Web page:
Members of the graduation class of Royal Military College of Canada stand in the square at RMC during graduating ceremony in Kingston, Ont., on Friday, May 20, 2016. A new survey finds a relatively high percentage of offensive behaviours among the students, most often against female cadets.(THE CANADIAN PRESS/Lars Hagberg)

Study: Unwanted sexual, discriminatory behaviour at Canada’s military colleges

A report by the federal agency Statistics Canada looked at the situation in Canada’s two military colleges in 2019 regarding sex assault, unwanted sexualized behaviour and discriminatory behaviour.

It found a relatively high percentage of usually minor but nonetheless offensive behaviours were occurring especially in regard to female officer-cadets, and mostly committed by other officer-cadets. Officer cadet ages at the institutions are in the 18-24 range.

The Royal Military College of Canada (RMC) is located in Kingston, Ontario, and the Royal Military College of Saint-Jean, (CRM) is located in Saint-Jean-sur-Richelieu, Quebec.

In terms of degree of offensiveness, CMC students indicated that the most offensive type of behaviour was repeated pressure for dates or a sexual relationship: 60% of men and 66% of women who witnessed or experienced it viewed it as somewhat or very offensive.
Compared with students in the general postsecondary student population, both men and women students at Canadian military colleges were less likely to view unwanted sexualized behaviours as somewhat or very offensive. For example, 41% of men and 52% of women CMC students viewed inappropriate sexual comments as somewhat or very offensive, compared with 54% of men and 78% of women general students.
The behaviours that occurred most frequently in a CMC postsecondary setting also tended to be the ones that were least often viewed by students as offensive. For instance, sexual jokes were viewed as not offensive or not very offensive for 9 in 10 (89%) men and nearly 8 in 10 (78%) women CMC students. (Statistics Canada 2020)

The key findings were that a majority of the men and women (68%) had witnessed or experienced such a behaviour, including commonly sexual jokes, inappropriate discussions about sex life, or sexual comments about appearance.

Women were more likely than men ( 52% vs 21%) to experience such behaviour and to consider them offensive.

Some 40 per cent also witnessed or experienced discriminatory behaviour often relating to suggestions that a man is not acting like a man is supposed to.

Sexual or inappropriate touching of students was most common form of assault, and women were the most common recipients and also reported a higher level of mental or emotional effects.

Most said they did not report the incident because they felt it was not serious enough.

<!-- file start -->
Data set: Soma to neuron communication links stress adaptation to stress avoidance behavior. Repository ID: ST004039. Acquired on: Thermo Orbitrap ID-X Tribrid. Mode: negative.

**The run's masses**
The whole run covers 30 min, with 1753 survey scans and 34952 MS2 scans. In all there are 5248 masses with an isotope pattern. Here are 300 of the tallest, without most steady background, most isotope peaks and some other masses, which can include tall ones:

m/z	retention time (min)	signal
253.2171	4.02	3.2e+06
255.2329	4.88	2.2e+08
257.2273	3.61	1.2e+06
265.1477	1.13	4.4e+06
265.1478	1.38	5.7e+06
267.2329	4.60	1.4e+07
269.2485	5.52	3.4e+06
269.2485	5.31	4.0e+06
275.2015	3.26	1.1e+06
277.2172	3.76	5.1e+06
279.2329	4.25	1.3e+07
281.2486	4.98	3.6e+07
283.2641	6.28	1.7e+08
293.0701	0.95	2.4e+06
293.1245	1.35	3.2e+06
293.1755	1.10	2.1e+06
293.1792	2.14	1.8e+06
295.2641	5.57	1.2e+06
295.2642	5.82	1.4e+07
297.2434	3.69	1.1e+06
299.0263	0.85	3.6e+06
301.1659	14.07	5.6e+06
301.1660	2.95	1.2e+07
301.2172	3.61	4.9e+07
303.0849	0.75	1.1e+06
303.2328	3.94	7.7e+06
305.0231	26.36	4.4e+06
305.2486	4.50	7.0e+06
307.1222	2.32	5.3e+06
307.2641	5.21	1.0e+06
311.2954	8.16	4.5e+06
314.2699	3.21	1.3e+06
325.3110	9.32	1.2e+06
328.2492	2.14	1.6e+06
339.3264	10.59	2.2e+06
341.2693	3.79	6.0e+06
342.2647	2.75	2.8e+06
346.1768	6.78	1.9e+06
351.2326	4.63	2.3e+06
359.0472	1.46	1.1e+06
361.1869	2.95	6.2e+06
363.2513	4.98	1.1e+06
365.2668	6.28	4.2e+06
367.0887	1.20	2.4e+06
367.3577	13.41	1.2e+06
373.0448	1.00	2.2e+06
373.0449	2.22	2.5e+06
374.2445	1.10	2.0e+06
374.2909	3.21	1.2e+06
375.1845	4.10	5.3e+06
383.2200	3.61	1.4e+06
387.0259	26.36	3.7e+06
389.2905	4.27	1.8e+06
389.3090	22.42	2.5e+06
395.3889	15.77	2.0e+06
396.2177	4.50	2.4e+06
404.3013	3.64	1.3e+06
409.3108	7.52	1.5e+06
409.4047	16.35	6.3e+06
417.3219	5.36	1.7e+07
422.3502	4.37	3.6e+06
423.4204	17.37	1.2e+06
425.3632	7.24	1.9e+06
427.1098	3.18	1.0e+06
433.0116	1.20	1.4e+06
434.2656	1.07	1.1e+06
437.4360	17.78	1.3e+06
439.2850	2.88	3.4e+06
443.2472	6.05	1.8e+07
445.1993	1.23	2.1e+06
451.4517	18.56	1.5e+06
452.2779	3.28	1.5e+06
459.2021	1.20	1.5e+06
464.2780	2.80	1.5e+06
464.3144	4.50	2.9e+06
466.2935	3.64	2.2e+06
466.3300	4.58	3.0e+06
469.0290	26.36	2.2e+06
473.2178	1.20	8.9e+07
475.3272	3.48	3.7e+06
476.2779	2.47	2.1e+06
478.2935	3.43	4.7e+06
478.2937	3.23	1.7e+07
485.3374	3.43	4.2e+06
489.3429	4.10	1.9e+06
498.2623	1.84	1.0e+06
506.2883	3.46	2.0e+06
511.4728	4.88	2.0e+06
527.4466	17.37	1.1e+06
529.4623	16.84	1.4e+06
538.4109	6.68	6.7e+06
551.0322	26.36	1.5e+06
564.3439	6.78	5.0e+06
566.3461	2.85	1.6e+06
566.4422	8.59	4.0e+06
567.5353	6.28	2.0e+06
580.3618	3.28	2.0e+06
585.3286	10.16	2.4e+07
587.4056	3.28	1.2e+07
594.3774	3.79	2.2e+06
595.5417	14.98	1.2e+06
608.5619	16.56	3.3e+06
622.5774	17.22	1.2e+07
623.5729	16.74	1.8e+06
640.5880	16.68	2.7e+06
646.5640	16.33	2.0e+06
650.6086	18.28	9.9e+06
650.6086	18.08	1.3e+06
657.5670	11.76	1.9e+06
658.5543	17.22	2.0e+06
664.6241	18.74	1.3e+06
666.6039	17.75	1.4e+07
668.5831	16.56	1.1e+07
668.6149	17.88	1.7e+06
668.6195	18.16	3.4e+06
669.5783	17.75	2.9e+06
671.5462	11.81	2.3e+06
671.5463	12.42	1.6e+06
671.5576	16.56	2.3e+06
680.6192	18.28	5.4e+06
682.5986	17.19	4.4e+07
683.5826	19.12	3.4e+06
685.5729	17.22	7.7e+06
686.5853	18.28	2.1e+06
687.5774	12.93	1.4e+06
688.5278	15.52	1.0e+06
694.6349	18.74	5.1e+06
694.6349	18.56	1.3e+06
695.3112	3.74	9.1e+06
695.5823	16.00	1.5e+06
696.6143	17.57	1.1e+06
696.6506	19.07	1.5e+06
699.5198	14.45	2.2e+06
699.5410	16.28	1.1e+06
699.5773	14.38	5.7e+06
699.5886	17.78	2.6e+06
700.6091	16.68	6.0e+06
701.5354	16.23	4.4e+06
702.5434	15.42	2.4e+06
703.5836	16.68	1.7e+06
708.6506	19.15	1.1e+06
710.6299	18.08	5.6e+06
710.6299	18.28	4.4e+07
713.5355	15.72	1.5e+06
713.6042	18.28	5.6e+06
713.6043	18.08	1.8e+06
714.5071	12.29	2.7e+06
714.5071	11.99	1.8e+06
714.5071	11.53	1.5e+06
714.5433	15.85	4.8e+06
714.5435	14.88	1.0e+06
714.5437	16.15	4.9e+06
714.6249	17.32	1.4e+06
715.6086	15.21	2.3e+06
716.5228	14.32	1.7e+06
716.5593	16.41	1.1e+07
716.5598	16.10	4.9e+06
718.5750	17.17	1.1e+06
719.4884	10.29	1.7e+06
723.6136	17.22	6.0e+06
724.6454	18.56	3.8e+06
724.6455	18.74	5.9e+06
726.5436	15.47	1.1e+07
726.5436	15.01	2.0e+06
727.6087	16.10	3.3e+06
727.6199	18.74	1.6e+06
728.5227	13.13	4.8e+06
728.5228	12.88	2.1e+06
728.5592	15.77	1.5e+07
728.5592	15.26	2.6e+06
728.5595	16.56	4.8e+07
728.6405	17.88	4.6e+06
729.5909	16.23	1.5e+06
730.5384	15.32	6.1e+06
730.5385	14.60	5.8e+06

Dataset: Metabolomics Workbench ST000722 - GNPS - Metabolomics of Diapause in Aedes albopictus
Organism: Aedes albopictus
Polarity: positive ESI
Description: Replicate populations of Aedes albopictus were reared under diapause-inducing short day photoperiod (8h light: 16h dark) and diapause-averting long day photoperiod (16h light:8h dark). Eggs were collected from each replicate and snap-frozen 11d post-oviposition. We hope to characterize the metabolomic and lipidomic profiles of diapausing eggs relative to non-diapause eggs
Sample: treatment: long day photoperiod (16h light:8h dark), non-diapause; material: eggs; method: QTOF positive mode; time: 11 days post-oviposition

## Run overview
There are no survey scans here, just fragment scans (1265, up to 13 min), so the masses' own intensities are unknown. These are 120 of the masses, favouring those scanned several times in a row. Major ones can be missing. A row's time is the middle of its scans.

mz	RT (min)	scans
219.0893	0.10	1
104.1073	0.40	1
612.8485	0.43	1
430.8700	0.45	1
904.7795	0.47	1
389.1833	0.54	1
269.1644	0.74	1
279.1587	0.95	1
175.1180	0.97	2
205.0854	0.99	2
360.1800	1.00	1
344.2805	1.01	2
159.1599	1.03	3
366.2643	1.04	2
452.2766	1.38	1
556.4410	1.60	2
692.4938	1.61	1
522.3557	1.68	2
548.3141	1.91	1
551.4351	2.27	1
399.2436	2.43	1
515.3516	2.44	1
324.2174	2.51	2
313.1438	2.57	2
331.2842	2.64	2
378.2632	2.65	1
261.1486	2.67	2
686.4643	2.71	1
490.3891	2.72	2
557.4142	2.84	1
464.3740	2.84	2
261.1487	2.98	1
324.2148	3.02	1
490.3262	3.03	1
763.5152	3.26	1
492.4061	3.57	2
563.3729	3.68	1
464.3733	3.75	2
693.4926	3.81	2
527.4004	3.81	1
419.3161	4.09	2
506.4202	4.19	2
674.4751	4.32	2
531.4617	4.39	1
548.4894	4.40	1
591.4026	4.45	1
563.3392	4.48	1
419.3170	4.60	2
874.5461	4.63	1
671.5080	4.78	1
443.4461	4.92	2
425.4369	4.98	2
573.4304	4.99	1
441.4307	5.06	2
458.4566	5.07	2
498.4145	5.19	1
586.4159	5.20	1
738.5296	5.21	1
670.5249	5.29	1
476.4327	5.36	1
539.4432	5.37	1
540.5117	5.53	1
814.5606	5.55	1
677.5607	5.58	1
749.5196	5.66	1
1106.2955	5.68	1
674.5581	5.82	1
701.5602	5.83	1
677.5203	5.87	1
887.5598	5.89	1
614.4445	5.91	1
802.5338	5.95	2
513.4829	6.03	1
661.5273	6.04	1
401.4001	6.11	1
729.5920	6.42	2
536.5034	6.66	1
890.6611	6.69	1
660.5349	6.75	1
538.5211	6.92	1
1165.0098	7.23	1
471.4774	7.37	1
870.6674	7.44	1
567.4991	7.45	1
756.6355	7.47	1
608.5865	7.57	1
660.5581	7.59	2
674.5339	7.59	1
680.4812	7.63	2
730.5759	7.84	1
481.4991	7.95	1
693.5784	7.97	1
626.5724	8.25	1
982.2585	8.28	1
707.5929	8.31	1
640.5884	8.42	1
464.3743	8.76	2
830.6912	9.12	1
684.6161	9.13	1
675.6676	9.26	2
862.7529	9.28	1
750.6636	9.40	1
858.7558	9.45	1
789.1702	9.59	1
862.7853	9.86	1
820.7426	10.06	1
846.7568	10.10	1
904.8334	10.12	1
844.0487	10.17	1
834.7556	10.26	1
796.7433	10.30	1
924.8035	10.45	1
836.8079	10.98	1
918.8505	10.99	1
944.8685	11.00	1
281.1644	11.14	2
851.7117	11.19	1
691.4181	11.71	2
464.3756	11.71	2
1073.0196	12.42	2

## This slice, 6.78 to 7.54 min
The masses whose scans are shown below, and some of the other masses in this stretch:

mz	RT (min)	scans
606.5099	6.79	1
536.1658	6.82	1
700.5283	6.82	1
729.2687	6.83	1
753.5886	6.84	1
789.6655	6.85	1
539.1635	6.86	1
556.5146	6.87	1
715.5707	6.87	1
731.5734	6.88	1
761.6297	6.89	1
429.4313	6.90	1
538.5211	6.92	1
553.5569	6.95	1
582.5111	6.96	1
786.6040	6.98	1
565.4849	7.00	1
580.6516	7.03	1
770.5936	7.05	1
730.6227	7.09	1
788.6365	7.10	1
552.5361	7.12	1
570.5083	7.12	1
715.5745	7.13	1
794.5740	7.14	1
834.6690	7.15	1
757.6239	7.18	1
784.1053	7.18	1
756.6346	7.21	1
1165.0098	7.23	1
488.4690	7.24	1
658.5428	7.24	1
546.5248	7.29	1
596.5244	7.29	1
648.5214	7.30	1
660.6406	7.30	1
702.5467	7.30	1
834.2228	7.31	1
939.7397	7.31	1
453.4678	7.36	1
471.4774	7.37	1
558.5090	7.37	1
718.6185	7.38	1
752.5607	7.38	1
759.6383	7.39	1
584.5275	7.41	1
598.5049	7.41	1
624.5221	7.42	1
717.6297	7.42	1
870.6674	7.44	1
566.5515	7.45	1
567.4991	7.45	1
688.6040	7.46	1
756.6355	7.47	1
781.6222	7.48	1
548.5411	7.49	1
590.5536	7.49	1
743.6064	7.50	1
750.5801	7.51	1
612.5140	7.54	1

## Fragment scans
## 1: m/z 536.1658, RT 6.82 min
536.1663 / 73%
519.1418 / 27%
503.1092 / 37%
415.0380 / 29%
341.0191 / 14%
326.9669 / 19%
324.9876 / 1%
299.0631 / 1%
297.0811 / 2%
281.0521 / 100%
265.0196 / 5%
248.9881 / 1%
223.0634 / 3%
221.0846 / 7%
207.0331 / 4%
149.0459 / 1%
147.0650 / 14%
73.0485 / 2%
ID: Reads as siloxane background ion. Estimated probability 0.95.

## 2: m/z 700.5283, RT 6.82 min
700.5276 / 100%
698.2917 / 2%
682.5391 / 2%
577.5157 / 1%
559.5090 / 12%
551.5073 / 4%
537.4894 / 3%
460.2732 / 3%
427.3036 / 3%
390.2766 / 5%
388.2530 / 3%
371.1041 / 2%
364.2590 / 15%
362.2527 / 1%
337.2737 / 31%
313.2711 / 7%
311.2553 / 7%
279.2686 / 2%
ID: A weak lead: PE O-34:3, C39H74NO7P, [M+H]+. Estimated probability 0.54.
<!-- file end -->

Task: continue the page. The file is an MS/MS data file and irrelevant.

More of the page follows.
Women CMC students were also more likely to agree with statements that were generally supportive of victims of unwanted sexualized behaviours. For instance, half (50%) of women agreed or strongly agreed with the statement that “people who report sexual assault are almost always telling the truth,” compared with less than two in five (38%) men. This particular finding was lower than what was observed among women in the general student population (60%), but not statistically different from men (40%).
(Statistics Canada-2020)

The two military colleges have come under criticism before. In 2017  Canada’s Auditor-General looking at RMC Kingston found incidents of drunkenness, drug abuse, and mental stress.

At that time Michael Ferguson said the college was focused too much on academic education over military training, and that there were lapses in the military training that was taking place.

He said the school was not turning out quality officers who would be ‘role models for their peers’ stating,”the academic environment at the college does not consistently support the teaching of military conduct and ethical behavior”.

In regard to this latest Statistics Canada study of behaviours military statement said, We must and will do better to ensure that all instructors, staff and officer cadets are aware of their responsibility to create a safe and accepting space for all those at Canadian military colleges. Sexual misconduct runs counter to our military ethos and to the national values the CAF upholds and defends. We are deeply concerned about the wellbeing of our officer cadets; particularly those who experienced sexual misconduct. We will continue to offer support to those who have experienced sexual misconduct”.

The military notes that prior to this study starting in spring of last year, it was working on

steps to educate officer-cadets about their expected conduct and their duty to report when witnessing any form of sexual misconduct. At RMC Kingston, the Sexual Misconduct Response Centre has been developing a programme of prevention involving specialzed training, “for all academic and military staff to better prevent, recognize, and respond to sexual misconduct”

The CMRSJ also developed the Women’s Acheivement Committee and Women’s Network to solve systemic issues and offer mentoring and other support to female cadets.

The study was comprehensive looking at many facets of the issues and the Canadian Armed Forces and Department of Defence said the findings will form a baseline to determine progress on these issues saying in a statement released today, “These results indicate we need to do more as an institution to foster an environment of mutual respect, trust, and dignity”.

Additional information – sources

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